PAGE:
Diabetes educators, CGM shorten gap between pediatric and adult care in type 1 diabetes

Source/Disclosures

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Source:

Soliman D. Transition from pediatric to adult care in type 1 diabetes mellitus: A longitudinal analysis of clinical characteristics and outcomes. Presented at: American Association of Clinical Endocrinology Annual Scientific and Clinical Conference; May 26-29, 2021 (virtual meeting).

Disclosures:
Soliman reports no relevant financial disclosures.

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Transitioning from pediatric to adult diabetes care is associated with a prolonged gap in care for teens and young adults who do not see a diabetes educator or use a continuous glucose monitor, according to a speaker.

“Adolescents and young adults with type 1 diabetes transitioning from pediatric to adult care have poor glycemic control and health outcomes,” Diana Soliman, MD, a second-year endocrinology fellow at Duke University, told Healio. “In this study, we looked at what factors are associated with the gap in care.”

Soliman is a second-year endocrinology fellow at Duke University.

Researchers conducted a retrospective longitudinal study with 214 adolescents and young adults with type 1 diabetes (54.8% female; 73.4% white) who had at least two pediatric endocrinology visits and one adult endocrinology visit within 3 years of their previous pediatric visit at Duke University Health System. Data on comorbidities, health care utilization, CGM and insulin pump use were obtained through electronic health records. The findings were presented at the AACE Annual Scientific and Clinical Conference.

The study cohort had a mean HbA1c of 9.4% and took a median 7.9 months to transition from pediatric to adult care. After adjusting for sociodemographic and clinical factors, participants had a longer gap in care if they had not been seen by a diabetes educator (relative effect = 1.68; 95% CI, 1.06-2.67; P = .03) or used CGM (relative effect = 1.86; 95% CI, 1.24-2.79; P < .01) before transitioning to adult care. HbA1c, insulin pump use, comorbidities, ED visits and hospitalizations were not associated with gap in care.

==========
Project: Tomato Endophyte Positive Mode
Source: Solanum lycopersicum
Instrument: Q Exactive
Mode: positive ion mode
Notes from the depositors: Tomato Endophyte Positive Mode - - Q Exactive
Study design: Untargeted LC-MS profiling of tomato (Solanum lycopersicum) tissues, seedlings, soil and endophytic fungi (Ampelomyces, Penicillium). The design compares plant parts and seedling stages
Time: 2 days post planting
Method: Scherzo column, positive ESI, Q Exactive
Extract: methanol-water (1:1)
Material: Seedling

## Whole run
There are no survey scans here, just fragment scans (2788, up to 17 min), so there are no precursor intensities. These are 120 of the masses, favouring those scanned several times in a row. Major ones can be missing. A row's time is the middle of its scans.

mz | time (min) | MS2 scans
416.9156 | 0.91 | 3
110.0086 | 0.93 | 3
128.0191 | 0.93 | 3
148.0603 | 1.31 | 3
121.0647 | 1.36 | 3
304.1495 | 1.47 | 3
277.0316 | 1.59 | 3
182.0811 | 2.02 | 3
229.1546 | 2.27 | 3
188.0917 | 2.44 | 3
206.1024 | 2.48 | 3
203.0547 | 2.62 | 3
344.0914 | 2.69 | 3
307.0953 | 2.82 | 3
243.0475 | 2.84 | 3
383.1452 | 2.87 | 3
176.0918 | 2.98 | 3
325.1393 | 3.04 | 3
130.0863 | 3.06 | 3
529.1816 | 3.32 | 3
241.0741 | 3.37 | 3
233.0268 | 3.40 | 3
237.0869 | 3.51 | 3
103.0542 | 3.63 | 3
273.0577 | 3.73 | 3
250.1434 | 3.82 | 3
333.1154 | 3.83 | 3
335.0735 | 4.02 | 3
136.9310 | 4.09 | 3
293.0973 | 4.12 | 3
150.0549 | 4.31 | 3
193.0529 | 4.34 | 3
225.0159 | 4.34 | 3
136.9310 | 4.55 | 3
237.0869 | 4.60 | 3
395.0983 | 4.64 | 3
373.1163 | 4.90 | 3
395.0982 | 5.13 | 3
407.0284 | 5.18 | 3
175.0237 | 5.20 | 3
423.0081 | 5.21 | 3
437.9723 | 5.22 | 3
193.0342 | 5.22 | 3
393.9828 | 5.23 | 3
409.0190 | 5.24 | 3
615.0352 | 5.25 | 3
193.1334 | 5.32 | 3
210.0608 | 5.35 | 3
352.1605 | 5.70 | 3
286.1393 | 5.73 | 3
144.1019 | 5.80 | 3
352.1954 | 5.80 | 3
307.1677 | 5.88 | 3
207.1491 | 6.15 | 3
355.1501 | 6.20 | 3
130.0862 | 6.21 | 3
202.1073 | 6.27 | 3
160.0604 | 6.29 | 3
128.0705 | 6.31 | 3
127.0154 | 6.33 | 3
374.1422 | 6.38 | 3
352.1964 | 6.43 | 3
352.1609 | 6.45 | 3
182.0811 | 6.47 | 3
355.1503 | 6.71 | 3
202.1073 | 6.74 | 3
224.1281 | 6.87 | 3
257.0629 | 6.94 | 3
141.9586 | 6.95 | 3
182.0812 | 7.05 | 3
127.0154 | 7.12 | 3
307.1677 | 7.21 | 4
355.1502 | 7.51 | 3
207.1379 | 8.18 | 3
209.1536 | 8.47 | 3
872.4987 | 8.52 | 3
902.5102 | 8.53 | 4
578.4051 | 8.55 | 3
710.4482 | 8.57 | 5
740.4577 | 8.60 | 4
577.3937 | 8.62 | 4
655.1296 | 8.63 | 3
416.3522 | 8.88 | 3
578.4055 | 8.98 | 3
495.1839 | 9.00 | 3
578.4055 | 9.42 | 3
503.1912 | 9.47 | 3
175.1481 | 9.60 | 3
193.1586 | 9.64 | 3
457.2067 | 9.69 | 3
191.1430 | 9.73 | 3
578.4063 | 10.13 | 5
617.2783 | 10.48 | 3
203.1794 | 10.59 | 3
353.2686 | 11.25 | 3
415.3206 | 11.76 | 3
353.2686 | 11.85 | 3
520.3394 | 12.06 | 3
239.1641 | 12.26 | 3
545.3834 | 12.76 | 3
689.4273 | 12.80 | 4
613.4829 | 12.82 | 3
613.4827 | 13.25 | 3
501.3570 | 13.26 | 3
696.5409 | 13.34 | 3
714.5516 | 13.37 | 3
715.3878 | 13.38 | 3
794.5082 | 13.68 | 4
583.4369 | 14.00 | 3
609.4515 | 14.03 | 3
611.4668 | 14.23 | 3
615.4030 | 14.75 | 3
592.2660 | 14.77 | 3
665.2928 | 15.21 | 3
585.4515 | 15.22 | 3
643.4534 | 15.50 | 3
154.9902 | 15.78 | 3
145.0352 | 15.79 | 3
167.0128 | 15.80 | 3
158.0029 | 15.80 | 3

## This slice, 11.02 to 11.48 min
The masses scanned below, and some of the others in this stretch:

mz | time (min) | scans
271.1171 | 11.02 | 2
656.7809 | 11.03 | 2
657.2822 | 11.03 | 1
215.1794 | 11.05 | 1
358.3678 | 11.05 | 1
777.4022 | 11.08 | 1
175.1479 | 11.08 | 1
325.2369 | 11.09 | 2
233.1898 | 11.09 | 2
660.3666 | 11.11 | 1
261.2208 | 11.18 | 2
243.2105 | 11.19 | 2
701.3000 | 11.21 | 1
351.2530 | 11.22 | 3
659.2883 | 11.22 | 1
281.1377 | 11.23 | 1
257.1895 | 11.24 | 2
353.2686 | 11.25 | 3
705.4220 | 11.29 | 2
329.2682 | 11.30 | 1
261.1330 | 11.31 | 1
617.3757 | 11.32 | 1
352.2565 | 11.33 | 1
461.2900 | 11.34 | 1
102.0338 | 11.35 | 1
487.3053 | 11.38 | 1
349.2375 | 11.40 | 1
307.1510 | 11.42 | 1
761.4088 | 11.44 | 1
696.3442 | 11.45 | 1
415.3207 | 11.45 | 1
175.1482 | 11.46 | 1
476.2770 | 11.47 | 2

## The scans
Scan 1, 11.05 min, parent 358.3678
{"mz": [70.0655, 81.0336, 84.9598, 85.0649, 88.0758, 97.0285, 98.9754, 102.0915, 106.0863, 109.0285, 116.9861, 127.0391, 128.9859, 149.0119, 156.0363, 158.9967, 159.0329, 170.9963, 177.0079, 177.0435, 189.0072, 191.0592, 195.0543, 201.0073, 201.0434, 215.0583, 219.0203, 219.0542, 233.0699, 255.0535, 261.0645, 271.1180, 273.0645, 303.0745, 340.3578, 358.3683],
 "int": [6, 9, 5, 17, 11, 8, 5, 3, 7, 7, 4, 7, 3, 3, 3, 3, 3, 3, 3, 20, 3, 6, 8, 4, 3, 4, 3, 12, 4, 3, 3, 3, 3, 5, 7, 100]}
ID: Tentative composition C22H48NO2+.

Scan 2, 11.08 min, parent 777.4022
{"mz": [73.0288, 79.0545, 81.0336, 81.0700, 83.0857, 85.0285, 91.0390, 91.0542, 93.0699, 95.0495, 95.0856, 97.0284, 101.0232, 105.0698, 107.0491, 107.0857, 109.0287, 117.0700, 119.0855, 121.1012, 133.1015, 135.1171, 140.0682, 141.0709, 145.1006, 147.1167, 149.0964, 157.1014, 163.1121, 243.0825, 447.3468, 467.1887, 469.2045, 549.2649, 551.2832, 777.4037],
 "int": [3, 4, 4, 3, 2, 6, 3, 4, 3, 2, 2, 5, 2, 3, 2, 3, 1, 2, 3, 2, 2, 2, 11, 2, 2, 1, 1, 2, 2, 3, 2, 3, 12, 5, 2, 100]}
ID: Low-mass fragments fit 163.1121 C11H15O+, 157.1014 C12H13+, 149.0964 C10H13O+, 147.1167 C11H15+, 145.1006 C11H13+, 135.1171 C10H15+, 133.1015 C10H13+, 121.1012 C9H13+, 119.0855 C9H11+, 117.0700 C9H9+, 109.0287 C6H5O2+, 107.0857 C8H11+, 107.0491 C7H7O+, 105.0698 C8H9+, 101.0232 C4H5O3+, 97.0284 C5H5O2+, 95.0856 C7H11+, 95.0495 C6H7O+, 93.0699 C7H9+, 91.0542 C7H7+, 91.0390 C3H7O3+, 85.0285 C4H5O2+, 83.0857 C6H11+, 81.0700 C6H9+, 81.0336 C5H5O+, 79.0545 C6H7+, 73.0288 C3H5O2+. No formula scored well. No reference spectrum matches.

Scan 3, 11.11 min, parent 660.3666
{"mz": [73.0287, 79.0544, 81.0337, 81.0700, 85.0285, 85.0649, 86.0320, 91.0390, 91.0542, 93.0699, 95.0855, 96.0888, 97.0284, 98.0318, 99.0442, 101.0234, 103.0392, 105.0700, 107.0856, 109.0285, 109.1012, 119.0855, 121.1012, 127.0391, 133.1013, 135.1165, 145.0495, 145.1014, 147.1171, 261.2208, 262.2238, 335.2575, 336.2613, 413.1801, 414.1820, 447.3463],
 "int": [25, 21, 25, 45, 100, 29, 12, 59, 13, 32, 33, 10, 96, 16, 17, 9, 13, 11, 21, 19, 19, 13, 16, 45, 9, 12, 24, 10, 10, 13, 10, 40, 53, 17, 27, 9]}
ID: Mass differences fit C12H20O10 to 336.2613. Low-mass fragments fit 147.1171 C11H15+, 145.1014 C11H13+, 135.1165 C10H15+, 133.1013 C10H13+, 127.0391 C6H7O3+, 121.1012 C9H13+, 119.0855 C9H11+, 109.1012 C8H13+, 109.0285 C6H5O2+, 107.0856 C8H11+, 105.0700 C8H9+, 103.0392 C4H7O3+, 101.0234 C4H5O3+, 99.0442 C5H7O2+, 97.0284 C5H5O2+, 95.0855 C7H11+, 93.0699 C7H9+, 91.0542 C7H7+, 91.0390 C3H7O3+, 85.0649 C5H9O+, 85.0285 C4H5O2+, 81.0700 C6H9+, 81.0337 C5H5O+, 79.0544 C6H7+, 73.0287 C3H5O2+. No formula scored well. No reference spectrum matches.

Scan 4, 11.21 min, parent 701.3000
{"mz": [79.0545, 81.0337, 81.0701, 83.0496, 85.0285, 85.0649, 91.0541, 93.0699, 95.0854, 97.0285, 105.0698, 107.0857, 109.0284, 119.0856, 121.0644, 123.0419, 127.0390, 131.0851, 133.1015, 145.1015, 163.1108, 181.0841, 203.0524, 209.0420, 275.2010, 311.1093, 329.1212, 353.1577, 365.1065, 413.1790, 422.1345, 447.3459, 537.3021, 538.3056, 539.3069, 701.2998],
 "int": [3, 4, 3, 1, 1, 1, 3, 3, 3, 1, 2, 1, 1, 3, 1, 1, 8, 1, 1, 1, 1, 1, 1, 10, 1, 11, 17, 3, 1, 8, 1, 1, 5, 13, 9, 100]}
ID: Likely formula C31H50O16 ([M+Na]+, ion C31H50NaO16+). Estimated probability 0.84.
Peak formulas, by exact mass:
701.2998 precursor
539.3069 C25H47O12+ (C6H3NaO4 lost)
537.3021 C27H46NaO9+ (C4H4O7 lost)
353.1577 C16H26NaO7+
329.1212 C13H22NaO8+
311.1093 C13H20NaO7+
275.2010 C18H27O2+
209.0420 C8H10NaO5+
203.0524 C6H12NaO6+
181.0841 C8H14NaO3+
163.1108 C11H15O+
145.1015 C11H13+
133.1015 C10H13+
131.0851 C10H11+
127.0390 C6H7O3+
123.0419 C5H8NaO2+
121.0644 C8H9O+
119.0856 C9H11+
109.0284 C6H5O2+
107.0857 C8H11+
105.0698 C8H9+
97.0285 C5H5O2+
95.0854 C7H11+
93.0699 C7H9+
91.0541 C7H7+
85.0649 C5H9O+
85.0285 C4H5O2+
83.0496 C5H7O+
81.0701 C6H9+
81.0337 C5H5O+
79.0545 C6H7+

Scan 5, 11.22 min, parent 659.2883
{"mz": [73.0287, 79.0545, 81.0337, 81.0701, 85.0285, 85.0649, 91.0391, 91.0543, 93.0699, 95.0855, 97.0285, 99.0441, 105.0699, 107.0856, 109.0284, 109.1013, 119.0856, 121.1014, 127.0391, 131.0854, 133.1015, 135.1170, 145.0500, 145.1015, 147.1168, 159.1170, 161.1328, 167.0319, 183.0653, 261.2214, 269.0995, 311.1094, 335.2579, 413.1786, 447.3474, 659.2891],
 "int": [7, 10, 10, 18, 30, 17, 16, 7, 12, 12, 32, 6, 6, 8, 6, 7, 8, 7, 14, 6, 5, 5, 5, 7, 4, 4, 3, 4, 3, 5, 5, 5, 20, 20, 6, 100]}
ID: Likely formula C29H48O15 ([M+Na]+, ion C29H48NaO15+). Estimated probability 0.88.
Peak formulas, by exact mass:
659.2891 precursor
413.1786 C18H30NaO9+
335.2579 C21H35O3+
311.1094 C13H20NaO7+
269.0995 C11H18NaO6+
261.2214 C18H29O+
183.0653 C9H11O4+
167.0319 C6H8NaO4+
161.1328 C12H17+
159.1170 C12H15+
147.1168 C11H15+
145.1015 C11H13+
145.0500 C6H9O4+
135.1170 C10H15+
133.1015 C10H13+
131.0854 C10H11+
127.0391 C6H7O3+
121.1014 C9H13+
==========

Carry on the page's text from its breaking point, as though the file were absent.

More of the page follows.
Soliman noted the study’s findings were limited because they included only people who transitioned to adult care at Duke University Health System. There were 1,615 people who had at least two pediatric endocrine visits at Duke University Health System, but only 214 who also had an adult visit within the health system were included in the study. Because the study was retrospective, it is unknown how many of the 1,401 people excluded from the analysis visited an adult endocrinologist outside of Duke.

“Further research is needed to understand which patients are lost to follow-up,” Soliman said. “We need to understand what implications a prolonged gap in care has on clinical outcomes and design interventions to improve outcomes for this vulnerable patient population.”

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American Association of Clinical Endocrinology Annual Meeting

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